Combining CSS files in WordPress into a single file
Sarah J By - Sarah J

Combining CSS files in WordPress into a single file

“Combine your CSS files in WordPress into a single file to reduce HTTP requests and gain some SEO point!”

wptachyon.com

In this post, I’m going to talk a bit about concatenating or combining your CSS files in WordPress into a single file.

Why combine CSS files in WordPress into a single file

What many webmasters don’t realise is that each resource on a webpage is a new connection to the server by the web browser and each item is downloaded separately. In other words, its very similar to downloading each image, each CSS file and each js file in your browser and then pasting them into a file for display.

Each of these “downloads” is a separate HTTP connection with HTTP connections and handshakes etc. Also, traditionally web browsers would only do two concurrent connections at a time. So, if you have 7 CSS files, 5 JS files and 3 images then that’s 16 HTTP connections (don’t forget the connection for the HTML itself), done two at a time. I do concede that I don’t know if browsers still / will always only download 2 resources at a time. I also realise that there are certain server setups/browser tweaks and upgrades that keep connections open etc, but for the most part, this general principle applies.

So, to speed up your website’s download, reducing the number of CSS files into as few as possible are really great for page speed. You’ll notice the improvement on tools like Pingdom and the “Make fewer HTTP requests” warning should disappear!

How to combine CSS files in WordPress into a single file?

I typically work with custom themes. And even when I’m using a bought template, I usually do some modifications. In any event, for the theme itself, I usually concatenate CSS files in the functions.php file (in a child theme, right?).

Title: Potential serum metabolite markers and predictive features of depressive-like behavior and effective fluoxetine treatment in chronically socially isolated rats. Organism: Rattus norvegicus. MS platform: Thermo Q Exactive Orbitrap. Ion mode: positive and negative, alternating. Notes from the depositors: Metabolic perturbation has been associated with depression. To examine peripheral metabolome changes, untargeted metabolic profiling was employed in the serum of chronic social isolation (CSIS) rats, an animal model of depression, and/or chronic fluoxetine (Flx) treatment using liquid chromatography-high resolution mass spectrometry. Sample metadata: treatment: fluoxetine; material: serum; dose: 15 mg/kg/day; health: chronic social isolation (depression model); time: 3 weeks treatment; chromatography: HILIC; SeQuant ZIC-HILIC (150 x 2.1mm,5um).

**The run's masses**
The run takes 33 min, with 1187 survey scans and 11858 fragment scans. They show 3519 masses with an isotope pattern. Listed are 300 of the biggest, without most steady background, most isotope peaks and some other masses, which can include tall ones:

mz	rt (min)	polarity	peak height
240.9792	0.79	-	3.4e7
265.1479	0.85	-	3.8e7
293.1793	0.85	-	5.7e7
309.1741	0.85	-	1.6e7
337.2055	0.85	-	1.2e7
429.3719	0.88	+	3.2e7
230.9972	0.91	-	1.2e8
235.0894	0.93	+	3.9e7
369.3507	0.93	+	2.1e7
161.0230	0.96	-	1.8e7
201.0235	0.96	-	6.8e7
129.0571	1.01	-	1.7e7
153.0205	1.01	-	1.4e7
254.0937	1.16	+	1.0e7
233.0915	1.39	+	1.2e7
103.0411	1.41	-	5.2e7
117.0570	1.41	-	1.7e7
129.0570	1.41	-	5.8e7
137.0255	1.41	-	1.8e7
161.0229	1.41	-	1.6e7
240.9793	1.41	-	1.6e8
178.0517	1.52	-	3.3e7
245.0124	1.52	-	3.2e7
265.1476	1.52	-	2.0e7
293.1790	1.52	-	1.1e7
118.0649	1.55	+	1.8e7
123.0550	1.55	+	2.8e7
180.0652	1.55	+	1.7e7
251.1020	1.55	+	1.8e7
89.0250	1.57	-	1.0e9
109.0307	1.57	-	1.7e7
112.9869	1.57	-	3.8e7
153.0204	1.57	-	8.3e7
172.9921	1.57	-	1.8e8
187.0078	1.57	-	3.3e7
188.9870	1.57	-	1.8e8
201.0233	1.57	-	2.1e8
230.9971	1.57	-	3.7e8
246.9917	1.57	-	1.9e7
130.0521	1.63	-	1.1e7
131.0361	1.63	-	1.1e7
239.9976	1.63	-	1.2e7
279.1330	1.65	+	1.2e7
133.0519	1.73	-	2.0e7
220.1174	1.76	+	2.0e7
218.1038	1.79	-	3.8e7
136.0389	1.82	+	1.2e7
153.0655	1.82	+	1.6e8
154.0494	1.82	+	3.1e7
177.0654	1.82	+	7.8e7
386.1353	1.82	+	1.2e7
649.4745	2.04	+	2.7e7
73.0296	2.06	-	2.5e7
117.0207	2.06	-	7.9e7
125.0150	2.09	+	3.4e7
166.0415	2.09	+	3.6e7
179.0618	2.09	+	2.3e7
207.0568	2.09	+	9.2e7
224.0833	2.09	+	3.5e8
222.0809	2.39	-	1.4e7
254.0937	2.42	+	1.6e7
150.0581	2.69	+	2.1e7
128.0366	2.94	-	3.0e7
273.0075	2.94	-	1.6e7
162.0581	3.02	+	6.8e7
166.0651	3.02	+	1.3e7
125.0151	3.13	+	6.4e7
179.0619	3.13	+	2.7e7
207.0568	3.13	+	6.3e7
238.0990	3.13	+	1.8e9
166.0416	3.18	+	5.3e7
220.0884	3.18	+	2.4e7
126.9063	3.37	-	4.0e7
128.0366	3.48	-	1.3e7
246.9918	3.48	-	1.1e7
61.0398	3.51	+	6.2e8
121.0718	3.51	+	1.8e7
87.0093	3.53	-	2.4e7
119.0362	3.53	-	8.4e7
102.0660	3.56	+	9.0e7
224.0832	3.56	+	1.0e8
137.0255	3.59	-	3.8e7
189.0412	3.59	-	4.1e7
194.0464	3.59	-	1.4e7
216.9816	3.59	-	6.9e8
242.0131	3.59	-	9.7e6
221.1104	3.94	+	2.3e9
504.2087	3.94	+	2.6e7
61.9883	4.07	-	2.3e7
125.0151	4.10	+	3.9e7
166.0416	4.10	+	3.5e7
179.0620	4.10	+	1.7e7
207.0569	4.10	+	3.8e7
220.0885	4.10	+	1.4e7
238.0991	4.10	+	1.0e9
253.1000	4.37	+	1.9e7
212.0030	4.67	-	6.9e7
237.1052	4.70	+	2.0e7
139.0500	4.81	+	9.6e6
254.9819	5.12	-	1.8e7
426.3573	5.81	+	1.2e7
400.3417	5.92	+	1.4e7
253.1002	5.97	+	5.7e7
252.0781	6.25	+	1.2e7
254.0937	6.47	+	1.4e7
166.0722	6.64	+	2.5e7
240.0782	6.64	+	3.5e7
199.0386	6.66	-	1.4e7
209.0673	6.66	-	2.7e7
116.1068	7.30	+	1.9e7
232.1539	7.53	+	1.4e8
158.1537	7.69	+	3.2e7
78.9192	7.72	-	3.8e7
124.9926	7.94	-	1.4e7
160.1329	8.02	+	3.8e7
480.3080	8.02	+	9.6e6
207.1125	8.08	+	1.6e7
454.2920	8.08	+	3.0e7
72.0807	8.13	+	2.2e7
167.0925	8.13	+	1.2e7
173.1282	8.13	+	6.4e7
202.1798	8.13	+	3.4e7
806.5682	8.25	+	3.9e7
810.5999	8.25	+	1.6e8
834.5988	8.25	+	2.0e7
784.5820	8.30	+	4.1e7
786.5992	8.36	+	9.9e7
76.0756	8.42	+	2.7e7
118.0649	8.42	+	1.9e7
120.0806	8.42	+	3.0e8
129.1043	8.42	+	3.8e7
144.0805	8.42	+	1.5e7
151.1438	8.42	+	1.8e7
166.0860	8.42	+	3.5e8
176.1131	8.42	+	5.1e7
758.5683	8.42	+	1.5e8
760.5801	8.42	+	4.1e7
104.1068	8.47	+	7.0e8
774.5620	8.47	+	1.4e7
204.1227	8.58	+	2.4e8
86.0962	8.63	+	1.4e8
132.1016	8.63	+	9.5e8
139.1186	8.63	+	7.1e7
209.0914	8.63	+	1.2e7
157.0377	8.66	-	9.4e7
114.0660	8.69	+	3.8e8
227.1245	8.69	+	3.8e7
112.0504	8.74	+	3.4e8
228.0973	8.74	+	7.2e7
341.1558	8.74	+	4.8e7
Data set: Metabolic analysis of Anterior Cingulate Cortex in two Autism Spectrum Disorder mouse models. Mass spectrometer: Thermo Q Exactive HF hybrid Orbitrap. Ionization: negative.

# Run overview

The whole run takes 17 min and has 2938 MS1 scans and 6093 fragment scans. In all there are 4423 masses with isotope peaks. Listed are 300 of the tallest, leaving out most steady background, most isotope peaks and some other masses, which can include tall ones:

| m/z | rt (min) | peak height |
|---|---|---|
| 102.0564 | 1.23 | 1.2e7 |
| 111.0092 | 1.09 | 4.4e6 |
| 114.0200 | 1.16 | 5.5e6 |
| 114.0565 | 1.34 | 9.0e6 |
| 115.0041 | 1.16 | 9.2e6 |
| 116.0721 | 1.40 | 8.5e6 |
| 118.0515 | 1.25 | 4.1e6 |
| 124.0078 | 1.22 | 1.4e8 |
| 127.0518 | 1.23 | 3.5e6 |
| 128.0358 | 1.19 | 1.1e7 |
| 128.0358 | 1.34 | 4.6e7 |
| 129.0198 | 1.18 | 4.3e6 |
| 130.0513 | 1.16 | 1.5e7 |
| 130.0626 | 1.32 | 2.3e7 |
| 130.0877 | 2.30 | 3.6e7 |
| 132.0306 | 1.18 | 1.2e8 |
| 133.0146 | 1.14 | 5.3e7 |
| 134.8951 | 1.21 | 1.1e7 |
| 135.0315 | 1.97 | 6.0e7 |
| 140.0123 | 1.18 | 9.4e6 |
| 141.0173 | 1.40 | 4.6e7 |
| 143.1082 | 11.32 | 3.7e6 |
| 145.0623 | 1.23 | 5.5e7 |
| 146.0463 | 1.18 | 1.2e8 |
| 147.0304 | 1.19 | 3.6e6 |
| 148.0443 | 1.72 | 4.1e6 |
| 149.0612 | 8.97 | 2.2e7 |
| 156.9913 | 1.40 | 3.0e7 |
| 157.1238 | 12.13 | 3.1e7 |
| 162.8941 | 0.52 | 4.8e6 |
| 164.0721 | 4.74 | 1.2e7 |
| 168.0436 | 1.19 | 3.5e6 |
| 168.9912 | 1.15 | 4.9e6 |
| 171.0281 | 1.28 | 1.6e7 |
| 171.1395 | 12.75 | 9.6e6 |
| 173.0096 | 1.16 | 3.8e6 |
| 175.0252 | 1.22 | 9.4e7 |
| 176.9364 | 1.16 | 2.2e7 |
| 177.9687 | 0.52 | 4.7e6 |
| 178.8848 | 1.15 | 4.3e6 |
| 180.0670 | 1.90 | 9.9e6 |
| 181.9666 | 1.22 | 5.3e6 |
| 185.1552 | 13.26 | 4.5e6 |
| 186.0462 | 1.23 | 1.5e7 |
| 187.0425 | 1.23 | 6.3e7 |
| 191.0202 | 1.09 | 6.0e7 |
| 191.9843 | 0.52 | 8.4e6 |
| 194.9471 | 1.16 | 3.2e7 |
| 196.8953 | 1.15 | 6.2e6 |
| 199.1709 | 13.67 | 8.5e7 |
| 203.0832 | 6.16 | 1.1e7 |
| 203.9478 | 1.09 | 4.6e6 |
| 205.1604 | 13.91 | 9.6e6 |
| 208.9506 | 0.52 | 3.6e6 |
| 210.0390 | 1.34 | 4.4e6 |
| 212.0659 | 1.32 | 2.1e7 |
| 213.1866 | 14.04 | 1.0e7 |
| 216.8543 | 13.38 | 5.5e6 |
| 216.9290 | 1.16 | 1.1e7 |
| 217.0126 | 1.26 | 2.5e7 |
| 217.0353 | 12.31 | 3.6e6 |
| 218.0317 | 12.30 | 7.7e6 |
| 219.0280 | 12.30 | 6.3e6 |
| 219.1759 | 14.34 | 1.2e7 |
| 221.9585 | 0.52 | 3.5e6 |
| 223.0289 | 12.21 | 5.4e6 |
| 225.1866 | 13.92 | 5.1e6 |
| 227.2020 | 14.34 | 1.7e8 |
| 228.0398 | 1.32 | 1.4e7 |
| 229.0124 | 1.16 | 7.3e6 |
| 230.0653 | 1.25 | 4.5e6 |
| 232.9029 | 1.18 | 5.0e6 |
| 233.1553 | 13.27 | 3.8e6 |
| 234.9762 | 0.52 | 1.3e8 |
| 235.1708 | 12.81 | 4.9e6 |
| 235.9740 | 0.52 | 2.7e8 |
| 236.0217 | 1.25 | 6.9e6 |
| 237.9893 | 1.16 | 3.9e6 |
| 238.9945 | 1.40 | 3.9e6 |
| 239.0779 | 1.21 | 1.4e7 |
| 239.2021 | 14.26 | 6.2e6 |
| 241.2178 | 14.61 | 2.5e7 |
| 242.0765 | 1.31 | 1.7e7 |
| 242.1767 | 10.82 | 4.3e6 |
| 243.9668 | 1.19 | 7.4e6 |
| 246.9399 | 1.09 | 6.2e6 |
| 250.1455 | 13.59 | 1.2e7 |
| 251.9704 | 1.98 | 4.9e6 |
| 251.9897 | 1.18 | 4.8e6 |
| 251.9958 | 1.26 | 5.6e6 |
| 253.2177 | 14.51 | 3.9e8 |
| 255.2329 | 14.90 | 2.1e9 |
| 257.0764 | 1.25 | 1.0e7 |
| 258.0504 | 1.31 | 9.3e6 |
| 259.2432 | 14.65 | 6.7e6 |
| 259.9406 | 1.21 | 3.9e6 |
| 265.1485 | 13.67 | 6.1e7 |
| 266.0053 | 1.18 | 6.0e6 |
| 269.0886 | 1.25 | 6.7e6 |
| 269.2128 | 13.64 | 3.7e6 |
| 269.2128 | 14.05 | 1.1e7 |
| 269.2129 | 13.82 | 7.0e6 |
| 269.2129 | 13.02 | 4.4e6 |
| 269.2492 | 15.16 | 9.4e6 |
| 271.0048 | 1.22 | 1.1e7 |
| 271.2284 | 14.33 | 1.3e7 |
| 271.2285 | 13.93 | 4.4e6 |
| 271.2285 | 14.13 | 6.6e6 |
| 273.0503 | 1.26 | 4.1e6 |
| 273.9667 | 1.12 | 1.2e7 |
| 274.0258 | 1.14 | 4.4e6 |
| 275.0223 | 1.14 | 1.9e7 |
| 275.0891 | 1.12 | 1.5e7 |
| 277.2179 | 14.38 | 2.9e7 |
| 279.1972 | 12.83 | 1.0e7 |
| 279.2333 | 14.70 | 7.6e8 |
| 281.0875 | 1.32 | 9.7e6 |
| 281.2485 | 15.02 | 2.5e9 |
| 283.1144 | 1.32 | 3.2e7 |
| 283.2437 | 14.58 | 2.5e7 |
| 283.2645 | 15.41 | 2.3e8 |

This code looks like this:

function siteScripts()
{
	
     if ( file_exists( get_template_directory( )."/css/combined.css" ) ) {
          wp_enqueue_style( "my-site-compressed", get_template_directory_uri(  )."/css/compressed.css", array( ), file_get_contents(  get_template_directory_uri(  )."/css/compressed.version" ) );
     } else {
          wp_enqueue_style( 'my-site-imports', get_template_directory_uri() . '/css/imports.min.css', array(), "1.0.0" );
          wp_enqueue_style( 'my-site-bootstrap', get_template_directory_uri() . '/css/bootstrap.min.css', array(), "1.0.0" );
          wp_enqueue_style( 'my-site-slicknav', get_template_directory_uri() . '/css/slicknav.min.css', array(), "1.0.0" );
          wp_enqueue_style( 'my-site-main', get_template_directory_uri() . '/css/main.min.css', array(), "1.0.0" );
          wp_enqueue_style( 'my-site-extras', get_template_directory_uri() . '/css/extras.min.css', array(), "1.0.0" );

	  // create the combined file here
          combineCSS();
     }
}
add_action( 'wp_enqueue_scripts', 'siteScripts' );


function combineCSS()
{
     $data = "";

     $temp = file_get_contents( get_template_directory() . '/css/imports.min.css' );
     $data = $data.$temp."\r\n";

     $temp = file_get_contents( get_template_directory() . '/css/bootstrap.min.css' );
     $data = $data.$temp."\r\n";

     $temp = file_get_contents( get_template_directory() . '/css/slicknav.min.css' );
     $data = $data.$temp."\r\n";

     $temp = file_get_contents( get_template_directory() . '/css/main.min.css' );
     $data = $data.$temp."\r\n";

     $temp = file_get_contents( get_template_directory() . '/css/extras.min.css' );
     $data = $data.$temp."\r\n";

     file_put_contents( get_template_directory( )."/css/compressed.css", $data );
     file_put_contents( get_template_directory_uri(  )."/css/compressed.version" ), date("Y-m-d_H-i-s") );
}

This code checks if the combined file exists. If it does, it uses the single combined file. If it does not exist it called the combineCSS function which concatenates each of the CSS files and writes a version file, so that if we change CSS we can bust the browser’s cache.

What about the CSS in WordPress plugins?

I don’t like messing with plugin files directly. The savings are just not worth the hassle. Some people will say that you can download the plugin’s CSS files and combine them in and modify the plugins, etc… This is just too much hassle and if a plugin update comes in you’ll be loading extra CSS, not less.

So, what I do is I try to conditionally enqueue plugin’s styles if possible. For instance, I’m a huge fan of Contact Form 7. But I often only use it on my contact page, yet its CSS is loaded on EVERY SINGLE page of my site. To get around that I dequeue the style if I’m not on my contact page.

function deregisterStyles() {
	if ( $post->post_name != "contact-us" ) {
		wp_deregister_style( 'contact-form-7' );
	}
}
add_action( 'wp_print_styles', 'deregisterStyles' );

So now our contact form 7 CSS is only loaded when it’s needed!

So there you have it, we’re slowing squeezing out our SEO juice and incrementally doing more than our competitors!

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